• IIIA: 50-64

  • IIIB: 31-49

  • IVA: 21-30

  • IVB: 16-20

  • IVC: 10-15

  • V: 1-9


Most branches require IIB or higher for high school graduates. GED holders are usually required to score in IIA or above. Each branch also caps the percentage of GED holders that can enlist.

Some branches are easier for GED holders to join than others. The Army in particular will frequently change their GED and high school requirements, so always make sure you get the most up-to-date information from your recruiter.

Scoring High on the ASVAB

The best way to reduce qualification anxiety is to score as high as you can on the ASVAB. The higher the score, the more career qualifications you meet.

Some requirements may even be waived. For example, the Navy occasionally allows CTI candidates to skip the DLAB if they score high enough on the AFQT. Your recruiting station may also be more willing to work with you on requirements in other areas, such as medical and fitness.

Find Your Current ASVAB Score

The key to high ASVAB scoring is preparation. Practice tests can help pinpoint how you currently stack up on the ASVAB subtests.

If you’ve already taken the ASVAB and are dissatisfied with your score, you may be allowed to re-test. Your recruiting station can tell you more about your prospective branch requirements for re-tests.

Strategize Your ASVAB Studying

Once you have a starting point for your current ASVAB scoring, you can plan your study strategy more efficiently. You may score high on math and arithmetic, for example, but struggle with words and electronics.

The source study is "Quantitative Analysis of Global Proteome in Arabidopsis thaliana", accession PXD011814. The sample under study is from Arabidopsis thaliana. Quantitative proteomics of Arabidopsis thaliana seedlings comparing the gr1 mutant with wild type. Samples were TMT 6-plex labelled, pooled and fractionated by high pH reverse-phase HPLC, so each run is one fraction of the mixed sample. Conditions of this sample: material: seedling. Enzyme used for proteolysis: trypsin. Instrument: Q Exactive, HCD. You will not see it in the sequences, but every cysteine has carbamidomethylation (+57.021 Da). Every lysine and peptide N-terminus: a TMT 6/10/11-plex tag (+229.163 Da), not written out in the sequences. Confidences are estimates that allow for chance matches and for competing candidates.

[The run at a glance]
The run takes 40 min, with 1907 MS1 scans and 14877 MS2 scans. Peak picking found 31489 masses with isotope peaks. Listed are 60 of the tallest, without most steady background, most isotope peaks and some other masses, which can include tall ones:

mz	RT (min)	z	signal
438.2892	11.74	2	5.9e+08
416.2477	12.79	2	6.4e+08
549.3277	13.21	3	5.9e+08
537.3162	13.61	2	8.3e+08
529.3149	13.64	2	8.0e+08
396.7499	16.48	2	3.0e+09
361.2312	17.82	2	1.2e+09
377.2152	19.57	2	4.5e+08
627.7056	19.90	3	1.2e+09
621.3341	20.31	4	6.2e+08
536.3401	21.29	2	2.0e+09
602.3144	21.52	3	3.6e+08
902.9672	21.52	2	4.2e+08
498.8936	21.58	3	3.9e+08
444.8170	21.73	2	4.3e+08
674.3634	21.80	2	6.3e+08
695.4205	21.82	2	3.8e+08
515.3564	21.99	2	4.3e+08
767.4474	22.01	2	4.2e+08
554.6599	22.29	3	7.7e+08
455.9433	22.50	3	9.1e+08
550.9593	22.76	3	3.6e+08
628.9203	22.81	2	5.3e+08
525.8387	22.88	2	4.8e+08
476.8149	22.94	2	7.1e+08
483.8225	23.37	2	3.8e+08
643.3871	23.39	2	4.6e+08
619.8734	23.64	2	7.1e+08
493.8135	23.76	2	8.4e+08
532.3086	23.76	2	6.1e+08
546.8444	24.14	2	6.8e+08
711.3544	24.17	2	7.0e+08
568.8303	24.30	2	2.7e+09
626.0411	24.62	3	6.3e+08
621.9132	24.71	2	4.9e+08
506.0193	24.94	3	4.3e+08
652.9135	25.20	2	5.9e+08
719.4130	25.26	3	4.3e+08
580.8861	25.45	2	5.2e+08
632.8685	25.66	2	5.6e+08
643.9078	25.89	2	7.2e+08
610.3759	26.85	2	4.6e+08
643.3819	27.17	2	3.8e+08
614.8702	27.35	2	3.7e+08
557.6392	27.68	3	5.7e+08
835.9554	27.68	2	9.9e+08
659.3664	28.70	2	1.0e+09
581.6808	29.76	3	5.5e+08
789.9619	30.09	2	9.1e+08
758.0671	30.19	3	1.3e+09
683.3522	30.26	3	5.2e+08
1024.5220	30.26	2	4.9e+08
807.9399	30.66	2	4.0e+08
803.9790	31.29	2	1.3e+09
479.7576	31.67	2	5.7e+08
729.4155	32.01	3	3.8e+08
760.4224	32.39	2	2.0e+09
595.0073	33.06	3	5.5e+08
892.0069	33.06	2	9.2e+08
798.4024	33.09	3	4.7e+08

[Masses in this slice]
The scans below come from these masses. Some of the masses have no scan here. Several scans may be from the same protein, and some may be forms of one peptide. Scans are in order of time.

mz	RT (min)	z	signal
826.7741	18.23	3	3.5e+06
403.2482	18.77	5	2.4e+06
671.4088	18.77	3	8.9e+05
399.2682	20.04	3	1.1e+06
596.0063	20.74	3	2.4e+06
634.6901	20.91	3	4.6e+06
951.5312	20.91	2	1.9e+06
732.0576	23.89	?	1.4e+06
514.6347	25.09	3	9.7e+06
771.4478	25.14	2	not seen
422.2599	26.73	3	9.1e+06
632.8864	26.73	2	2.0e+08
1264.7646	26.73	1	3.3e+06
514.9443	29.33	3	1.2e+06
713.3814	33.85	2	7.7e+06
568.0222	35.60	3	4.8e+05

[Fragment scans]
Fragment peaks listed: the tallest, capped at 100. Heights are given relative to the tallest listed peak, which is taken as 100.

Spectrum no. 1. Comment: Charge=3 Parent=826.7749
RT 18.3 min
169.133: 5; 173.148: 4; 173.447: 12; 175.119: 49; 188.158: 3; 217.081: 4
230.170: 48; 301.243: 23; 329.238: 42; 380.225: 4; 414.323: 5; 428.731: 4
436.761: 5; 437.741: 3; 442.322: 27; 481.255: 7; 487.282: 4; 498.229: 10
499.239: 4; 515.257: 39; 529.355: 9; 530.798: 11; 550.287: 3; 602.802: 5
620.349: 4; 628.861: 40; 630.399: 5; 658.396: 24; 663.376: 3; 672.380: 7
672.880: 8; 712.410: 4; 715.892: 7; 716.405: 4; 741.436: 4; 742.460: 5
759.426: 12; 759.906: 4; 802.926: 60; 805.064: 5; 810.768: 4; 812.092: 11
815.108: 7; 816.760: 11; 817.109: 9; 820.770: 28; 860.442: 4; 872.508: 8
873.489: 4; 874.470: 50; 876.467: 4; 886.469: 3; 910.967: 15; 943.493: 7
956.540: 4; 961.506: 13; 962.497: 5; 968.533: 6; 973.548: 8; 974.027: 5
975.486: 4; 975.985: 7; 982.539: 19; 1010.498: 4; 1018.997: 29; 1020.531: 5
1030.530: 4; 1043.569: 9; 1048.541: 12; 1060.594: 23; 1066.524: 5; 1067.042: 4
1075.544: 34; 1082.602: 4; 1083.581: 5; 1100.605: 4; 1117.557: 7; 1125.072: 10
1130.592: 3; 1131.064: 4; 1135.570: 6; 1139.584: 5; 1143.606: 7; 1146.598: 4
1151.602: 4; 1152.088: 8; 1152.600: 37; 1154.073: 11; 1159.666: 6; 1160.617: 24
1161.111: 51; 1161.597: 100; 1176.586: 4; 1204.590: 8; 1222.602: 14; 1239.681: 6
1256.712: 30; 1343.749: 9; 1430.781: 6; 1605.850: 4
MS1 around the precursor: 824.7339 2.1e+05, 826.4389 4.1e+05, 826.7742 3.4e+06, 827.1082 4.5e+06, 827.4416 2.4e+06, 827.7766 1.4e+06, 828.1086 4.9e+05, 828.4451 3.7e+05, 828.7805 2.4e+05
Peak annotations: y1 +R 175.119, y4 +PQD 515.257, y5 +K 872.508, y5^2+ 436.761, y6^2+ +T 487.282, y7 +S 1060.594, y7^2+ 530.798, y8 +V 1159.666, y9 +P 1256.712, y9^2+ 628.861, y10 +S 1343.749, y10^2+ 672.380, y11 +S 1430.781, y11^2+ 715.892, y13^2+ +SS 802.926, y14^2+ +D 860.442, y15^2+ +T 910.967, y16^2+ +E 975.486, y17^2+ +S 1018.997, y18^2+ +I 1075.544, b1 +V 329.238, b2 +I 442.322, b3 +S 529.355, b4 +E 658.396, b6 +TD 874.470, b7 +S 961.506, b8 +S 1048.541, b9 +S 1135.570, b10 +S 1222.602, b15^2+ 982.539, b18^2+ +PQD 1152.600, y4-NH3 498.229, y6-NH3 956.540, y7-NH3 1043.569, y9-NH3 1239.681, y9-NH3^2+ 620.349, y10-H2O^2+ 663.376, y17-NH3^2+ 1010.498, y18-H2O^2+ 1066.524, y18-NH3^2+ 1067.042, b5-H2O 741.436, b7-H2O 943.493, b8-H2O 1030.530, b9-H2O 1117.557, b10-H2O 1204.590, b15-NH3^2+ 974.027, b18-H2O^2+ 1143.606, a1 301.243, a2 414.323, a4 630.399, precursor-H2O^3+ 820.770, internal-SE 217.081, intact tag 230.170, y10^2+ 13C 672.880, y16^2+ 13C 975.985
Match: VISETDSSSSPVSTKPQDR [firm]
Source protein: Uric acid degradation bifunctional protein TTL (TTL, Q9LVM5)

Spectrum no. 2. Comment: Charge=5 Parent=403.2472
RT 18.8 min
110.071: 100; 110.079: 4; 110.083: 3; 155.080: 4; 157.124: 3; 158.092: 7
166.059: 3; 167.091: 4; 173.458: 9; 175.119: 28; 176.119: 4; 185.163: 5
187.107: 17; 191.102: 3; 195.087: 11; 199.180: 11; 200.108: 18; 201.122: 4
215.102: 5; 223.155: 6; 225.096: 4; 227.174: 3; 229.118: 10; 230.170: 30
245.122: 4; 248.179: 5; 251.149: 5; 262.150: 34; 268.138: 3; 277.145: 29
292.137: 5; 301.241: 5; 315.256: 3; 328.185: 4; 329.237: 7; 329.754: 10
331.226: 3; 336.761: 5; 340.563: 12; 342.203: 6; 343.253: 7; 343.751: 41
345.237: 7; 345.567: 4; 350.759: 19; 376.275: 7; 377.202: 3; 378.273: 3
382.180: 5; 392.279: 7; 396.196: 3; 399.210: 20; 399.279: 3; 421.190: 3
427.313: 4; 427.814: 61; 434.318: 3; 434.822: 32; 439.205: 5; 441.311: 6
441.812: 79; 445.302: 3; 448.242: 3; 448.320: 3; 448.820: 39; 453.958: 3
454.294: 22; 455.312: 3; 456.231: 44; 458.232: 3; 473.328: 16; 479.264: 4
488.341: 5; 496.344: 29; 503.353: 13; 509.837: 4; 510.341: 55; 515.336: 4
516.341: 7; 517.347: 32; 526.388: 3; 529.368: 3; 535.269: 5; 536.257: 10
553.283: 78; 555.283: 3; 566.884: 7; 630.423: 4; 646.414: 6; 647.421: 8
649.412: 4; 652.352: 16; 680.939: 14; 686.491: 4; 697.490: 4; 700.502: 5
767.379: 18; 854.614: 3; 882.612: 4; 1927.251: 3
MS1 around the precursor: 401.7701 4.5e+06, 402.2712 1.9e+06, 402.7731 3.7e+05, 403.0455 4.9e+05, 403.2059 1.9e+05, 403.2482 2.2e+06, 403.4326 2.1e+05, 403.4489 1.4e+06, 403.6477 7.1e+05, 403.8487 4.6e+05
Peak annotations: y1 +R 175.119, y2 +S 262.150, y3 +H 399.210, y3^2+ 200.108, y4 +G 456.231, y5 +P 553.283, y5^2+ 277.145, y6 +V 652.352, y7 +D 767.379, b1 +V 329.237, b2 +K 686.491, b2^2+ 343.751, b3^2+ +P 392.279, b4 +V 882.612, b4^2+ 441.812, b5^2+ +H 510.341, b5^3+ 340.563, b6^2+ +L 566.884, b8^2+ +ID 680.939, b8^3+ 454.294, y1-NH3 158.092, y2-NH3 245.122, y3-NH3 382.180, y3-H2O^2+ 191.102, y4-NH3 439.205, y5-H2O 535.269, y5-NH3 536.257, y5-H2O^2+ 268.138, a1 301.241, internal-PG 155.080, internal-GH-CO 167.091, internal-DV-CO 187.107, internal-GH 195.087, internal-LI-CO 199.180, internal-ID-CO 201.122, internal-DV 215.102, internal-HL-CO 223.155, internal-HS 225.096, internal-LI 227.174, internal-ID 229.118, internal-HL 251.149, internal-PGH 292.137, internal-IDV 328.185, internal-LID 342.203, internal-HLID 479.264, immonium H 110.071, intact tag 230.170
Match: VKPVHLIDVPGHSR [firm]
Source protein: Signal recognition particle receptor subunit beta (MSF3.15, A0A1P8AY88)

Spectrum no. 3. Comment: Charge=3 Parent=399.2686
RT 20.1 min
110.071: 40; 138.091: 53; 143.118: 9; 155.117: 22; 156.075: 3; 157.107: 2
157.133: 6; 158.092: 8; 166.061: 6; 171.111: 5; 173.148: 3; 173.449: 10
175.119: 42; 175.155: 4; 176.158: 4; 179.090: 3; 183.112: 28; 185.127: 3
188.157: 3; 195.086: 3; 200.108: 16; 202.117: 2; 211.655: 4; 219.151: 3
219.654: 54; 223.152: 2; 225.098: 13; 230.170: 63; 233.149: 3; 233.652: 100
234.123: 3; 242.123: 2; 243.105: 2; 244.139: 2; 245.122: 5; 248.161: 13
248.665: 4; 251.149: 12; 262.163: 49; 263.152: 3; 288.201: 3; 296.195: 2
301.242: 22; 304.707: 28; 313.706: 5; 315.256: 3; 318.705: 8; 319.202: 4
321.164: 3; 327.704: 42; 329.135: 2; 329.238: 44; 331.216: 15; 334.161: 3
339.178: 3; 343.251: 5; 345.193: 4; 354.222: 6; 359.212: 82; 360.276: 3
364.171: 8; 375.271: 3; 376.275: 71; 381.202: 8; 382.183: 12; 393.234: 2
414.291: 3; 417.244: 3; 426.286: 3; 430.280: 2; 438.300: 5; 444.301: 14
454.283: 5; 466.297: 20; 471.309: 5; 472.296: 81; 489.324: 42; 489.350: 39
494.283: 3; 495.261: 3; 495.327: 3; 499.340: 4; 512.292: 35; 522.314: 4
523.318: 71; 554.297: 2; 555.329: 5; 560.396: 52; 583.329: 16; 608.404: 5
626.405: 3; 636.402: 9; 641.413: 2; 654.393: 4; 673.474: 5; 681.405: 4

Experts recommend more than reading study material to learn. You should also utilize skills like active memory recall, where you pull the answer from your memory instead of “recognizing” a multiple-choice answer. This helps shift knowledge into your long-term memory.

There are many study tools that use active memory recall. ASVAB flashcards are a prime example. You can also flip the order of flashcards to stretch your brain muscles even further.

ASVAB Test-Taking Tips

Your headspace is also critical to your test-taking success. If you’re tired and/or hungry, it can affect your concentration and memory. Test anxiety can also cloud your critical thinking skills.

There are numerous tips and guides to help you increase your test performance. They can also help you find the best routine for test-taking, since your prospective military career will have regular physical and ranking tests.

Important tips to observe include:

  • Eat nutritious food the night before

  • Get a good night’s sleep (no cramming!)

  • Eat a healthy meal and drink plenty of water before the test

  • Avoid sugars, carbs, and excessive stimulants (coffee, energy drinks, etc.)

  • Find strategies to minimize anxiety and stress

You can also try some light exercises before the test. Studies have shown physical activity can give your brain a concentration boost, as long as you don’t overdo it.

Are You Ready to Take Control of Your Military Career?

ASVAB scoring is a straightforward process once you have the basics. The military is constantly changing its requirements, however.

If you want to qualify for your dream military job, a high ASVAB score is your best strategy. Sign up today to take advantage of our free ASVAB study resources!